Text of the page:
You wake up in your bed once more, now at 3:00 PM. You get the drill by now. If you succeeded both of the optional objectives from the last two chapters, you'll be in perfect condition all around. Failed one, you start damaged and effectively have four lives. Fail two, damaged more and effectively have three lives. Easy enough. This time, the south snow drifts are the only ones open. And there's, you guessed it, more procedurally generated terrain. This time, semi-abandoned suburbs.
This act represents bargaining. This is a social act, with lots of NPCs to interact with. Normal enemy rates, normal environmental conditions. Your actions in the prologue have a huge effect on this. If you accepted the looter's offer, he'll show up in the truck and offer you a ride, making it easy to get to the act's destination area. If you talked to him but didn't accept, you'll at least have a note that allows you free, unrestricted entry with no hassle. If you attacked him, you'll have nothing but shame. There are a lot of merchants in this act, especially at the looter compound.
The main objective of this act is to reach the looter compound and get a permanent place to stay there, where it's safer and you aren't alone anymore. This is a breather act, it's really just meant to help you replenish after the previous act. Once that's done, all you have to do is leave the compound and the act ends. When you do, you'll find yourself inexplicably back home, right at the south edge of the home square, staring right at your house. When you turn around, the snow banks are back and you can't return to the looter compound even if you were willing to trek 10km back there. Go to bed, and the act ends. The hidden objective is to meet the family of the looter from earlier.
You are treated to another cutscene, it plays the bit from the previous cutscene where you get a perspective from inside the truck as the looter drives south, but then it jump cuts to your character's perspective as they watch him drive off, alone, leaving them behind.
You wake up in your bed at 7:00 PM and... You get the drill. And you can go north this time. The procedurally generated terrain this time is all barren wasteland, where the occasional bit of shelter is ruined and everything around is dead. Radiation everywhere, driving snow, terrible visibility and cold as a witch's tit in a brass bra in the dead of winter in the Antarctic.
This act represents depression. There's really nothing you can do but go north, and you'll find nothing there. Normal resources, normal enemy count, normal NPC count, but the environment is by far more dangerous than normal. It deals much more cold damage than usual, it even deals a little bit of kinetic damage, it restricts your vision and slows your movement, and it's all slightly radioactive to boot. There's also radioactive patches as you travel that should be avoided lest you irradiate yourself and get sick, and the snow is so thick your dirtbike is basically unusable.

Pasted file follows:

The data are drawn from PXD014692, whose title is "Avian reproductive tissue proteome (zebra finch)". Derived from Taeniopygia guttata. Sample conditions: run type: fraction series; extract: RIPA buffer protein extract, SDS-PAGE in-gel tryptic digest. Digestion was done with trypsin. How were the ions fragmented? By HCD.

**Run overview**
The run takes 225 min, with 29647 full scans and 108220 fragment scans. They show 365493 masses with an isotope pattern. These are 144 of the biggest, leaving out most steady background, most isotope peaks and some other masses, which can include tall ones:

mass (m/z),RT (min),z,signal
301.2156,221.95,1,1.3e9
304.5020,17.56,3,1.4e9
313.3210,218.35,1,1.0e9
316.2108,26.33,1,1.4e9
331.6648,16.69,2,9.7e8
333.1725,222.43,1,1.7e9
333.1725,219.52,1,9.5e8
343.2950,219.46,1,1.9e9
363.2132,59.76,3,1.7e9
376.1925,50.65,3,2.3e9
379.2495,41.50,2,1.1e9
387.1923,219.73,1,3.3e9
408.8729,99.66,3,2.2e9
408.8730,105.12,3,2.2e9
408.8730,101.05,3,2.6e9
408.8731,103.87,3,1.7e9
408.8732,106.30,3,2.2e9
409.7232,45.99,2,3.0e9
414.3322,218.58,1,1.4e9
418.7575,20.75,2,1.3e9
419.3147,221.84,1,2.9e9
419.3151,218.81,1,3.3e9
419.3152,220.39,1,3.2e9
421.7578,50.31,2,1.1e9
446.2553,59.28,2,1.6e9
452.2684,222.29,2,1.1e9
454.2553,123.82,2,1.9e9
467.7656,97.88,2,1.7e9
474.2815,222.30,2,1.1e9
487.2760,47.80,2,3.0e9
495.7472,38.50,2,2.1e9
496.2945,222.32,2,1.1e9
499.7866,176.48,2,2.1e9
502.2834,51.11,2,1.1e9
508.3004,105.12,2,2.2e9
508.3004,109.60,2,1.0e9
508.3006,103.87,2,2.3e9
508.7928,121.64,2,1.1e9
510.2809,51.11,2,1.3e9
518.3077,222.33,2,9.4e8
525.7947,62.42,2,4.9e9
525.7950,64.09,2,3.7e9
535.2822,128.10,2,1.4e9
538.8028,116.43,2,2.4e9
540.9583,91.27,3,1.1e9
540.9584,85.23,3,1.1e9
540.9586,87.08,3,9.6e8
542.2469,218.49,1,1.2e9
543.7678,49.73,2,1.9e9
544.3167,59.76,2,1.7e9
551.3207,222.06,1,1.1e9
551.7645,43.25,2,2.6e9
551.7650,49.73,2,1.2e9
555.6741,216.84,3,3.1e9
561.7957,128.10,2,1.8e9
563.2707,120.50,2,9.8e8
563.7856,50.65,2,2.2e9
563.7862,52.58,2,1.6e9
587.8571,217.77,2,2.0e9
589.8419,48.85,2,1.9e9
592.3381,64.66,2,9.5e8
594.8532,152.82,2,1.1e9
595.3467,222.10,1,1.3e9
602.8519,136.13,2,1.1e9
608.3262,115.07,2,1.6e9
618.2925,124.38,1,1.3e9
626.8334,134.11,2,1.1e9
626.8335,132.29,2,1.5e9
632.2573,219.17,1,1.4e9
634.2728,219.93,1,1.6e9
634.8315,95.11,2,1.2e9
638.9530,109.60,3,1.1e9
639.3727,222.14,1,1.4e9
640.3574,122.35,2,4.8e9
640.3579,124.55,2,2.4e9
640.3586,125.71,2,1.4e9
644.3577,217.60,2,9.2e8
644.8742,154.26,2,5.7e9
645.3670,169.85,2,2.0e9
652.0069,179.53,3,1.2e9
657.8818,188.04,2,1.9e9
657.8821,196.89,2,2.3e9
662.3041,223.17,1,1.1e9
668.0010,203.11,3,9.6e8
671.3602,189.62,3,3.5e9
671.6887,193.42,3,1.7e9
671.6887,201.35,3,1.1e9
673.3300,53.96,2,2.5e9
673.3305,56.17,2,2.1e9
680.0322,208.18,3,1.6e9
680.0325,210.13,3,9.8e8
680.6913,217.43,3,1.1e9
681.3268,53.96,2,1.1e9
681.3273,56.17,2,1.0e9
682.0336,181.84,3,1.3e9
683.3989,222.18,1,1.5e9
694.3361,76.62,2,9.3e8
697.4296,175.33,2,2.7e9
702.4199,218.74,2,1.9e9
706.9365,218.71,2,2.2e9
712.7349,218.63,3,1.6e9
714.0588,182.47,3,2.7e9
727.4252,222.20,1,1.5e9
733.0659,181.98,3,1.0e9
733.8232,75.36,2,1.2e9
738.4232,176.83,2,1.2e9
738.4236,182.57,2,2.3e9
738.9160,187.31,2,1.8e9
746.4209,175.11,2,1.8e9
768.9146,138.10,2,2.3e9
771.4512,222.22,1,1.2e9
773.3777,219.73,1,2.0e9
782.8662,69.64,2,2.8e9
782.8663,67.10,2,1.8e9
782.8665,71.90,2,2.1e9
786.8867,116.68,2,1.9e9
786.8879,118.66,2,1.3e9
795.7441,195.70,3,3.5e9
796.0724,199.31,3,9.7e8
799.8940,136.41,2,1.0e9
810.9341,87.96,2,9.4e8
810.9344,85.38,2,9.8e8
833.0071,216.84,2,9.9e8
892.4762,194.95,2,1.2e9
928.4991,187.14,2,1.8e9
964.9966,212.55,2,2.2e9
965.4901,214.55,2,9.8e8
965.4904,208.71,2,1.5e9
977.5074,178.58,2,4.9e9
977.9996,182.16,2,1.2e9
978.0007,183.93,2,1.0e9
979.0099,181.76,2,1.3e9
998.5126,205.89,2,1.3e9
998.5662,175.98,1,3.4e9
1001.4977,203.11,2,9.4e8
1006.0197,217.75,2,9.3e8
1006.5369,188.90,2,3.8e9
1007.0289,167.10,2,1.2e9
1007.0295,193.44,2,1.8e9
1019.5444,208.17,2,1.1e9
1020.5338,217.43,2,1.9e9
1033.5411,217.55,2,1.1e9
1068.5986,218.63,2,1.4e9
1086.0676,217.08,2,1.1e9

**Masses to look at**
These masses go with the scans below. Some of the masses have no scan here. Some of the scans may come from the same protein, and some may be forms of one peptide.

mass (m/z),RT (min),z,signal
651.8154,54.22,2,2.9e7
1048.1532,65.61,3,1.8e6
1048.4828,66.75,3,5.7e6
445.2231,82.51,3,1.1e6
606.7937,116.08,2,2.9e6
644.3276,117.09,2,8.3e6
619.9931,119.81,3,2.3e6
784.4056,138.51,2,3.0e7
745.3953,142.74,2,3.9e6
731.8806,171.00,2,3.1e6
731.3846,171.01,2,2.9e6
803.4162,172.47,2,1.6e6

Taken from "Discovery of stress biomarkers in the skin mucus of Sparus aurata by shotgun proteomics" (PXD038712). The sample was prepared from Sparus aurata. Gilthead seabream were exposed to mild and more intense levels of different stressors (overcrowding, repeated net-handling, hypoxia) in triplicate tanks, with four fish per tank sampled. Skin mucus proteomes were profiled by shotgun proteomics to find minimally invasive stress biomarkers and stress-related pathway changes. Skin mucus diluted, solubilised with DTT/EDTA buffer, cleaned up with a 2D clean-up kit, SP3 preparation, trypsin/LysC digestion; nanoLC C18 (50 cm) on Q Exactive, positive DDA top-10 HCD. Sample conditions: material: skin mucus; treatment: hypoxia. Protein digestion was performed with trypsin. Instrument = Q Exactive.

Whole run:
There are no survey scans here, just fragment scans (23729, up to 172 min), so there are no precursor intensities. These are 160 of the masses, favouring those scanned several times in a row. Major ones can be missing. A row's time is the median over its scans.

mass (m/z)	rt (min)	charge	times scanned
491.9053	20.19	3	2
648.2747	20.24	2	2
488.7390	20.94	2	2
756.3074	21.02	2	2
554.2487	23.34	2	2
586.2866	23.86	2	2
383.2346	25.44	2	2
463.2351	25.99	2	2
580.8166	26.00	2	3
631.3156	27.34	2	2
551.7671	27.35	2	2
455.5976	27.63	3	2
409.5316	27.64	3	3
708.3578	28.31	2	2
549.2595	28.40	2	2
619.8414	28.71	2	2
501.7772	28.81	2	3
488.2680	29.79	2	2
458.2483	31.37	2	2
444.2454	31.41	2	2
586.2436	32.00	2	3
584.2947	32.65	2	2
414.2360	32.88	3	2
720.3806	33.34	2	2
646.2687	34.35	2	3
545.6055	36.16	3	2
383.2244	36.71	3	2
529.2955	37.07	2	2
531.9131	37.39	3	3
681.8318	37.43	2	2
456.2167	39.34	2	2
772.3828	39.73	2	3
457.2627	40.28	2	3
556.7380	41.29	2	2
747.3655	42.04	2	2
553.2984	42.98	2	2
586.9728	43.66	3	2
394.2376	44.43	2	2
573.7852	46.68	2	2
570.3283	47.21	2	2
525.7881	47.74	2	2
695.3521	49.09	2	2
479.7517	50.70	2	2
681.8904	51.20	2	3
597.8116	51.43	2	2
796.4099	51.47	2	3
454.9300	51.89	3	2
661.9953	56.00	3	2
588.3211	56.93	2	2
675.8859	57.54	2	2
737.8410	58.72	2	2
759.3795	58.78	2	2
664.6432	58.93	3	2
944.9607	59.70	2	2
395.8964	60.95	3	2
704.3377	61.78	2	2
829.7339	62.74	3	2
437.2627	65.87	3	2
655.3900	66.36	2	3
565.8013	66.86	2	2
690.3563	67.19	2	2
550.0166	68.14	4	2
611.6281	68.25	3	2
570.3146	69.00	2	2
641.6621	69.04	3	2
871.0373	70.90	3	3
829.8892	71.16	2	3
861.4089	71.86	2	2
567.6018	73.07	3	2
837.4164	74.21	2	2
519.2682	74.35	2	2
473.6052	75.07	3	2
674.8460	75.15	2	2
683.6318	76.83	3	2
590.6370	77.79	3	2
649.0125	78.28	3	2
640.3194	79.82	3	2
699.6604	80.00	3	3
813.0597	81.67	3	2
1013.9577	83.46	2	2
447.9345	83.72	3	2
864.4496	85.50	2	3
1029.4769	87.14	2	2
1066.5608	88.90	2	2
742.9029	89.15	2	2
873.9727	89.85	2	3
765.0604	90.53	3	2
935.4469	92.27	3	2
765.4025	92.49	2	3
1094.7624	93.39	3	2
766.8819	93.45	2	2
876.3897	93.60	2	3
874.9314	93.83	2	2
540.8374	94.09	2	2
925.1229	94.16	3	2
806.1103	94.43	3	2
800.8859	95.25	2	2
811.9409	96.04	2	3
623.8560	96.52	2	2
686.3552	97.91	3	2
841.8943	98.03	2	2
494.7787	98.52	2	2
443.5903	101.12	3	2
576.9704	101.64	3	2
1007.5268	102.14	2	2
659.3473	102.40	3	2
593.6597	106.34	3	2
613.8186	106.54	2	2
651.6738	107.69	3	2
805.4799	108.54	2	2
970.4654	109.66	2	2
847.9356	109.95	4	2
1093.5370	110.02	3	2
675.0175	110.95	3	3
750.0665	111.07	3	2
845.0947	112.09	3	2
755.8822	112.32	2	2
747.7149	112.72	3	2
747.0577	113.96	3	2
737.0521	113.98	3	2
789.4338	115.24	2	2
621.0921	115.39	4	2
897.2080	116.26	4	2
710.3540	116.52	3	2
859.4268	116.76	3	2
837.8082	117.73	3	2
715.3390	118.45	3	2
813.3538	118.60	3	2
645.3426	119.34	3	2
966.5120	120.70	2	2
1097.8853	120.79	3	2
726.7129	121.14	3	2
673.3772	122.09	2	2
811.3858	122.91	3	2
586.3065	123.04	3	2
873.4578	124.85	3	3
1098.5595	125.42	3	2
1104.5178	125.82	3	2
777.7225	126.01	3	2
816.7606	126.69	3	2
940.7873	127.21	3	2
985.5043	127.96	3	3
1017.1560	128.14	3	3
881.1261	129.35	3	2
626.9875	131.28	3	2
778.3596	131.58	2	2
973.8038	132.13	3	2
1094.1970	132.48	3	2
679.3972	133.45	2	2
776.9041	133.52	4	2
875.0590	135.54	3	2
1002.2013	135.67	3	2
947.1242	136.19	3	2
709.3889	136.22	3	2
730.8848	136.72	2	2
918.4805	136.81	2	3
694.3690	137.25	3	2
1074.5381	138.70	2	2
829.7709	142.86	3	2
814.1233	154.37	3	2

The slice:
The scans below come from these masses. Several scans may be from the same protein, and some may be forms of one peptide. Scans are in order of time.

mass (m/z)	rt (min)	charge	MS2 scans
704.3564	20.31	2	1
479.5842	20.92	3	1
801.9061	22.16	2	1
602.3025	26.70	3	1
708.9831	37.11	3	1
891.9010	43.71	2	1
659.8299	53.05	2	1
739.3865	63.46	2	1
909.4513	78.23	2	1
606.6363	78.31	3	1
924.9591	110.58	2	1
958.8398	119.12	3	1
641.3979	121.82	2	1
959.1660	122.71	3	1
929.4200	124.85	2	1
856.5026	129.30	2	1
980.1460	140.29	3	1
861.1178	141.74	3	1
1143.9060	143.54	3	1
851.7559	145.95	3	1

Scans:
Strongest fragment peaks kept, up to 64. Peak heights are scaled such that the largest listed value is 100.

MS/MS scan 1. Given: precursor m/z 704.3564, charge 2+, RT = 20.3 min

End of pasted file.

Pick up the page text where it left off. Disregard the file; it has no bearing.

Your main objective is to reach a square ten kilometres north, where once again you find your house destroyed. And this time, the fires are all out, it's irradiated, and all covered in snow. Find the little corpse again, and the act will end when you leave the square. The hidden objective is to die in that square, instead of leaving.
This time, the cutscene shows the bit where you watch the looter drive away, and then you go into the back yard, listen to the roar and stare up at the sky until the flash ends the cutscene.
You already know how this act starts, same as all the others, just at midnight. Only now, there's no open snow drifts. This means you're stuck in your starting area, and nothing is procedurally generated. This act, of course, represents acceptance. This one has a series of objectives, instead of a single one.
1. As soon as you stand, an invisible creature starts moving around downstairs. It's blind, but its other senses are strong and it's of decent strength. It mostly sticks to the kitchen, where it is presently looting your fridge. You will have to sneak past it or fight it in order to exit the house. Once you do exit the house, a number of extremely fast skeletal canines arrive and start searching the premises for you. Fight them or avoid them.
2&3. These two can be done in either order.
Check the front, and you'll see the truck drive off without you again, this time without a driver.
Check the balcony upstairs, find the telescope. Peeking through it will show a figure, distant on the horizon. Azrael. Once you see him, he vanishes if you look away. Turning around will reveal he is right behind you, but when you look he vanishes again. Up in the clouds, there is a disturbance, the clouds vanish and the moon is visible, and he can be seen up there. He doesn't leave this spot, but the light of the moon reflects off of him into a beam revealing all in his gaze, which will summon any enemies in the level to you should you enter it.
4. Check the garage to find your dirtbike gone. At this point, several blind, skeletal soldiers rush into the room. They are all blind and cannot see the player, but will open fire on the player if they do spot them. In the mean time, they're distracted by gunfire from another group of blind, skeletal soldiers in the distance.
5. A child looking just like you is now standing at the top of the ladder to your treehouse. Climb up into the treehouse, and they're gone. But your treehouse now has a door it didn't have before, which swings open as you enter and reveals stairs upwards. Behind you, a winged monster comes flying over the horizon. You don't have long to get through the door, because it's moving very, very fast and ends the act with a flash, killing you and forcing you to restart, if you fail to get through the door in time.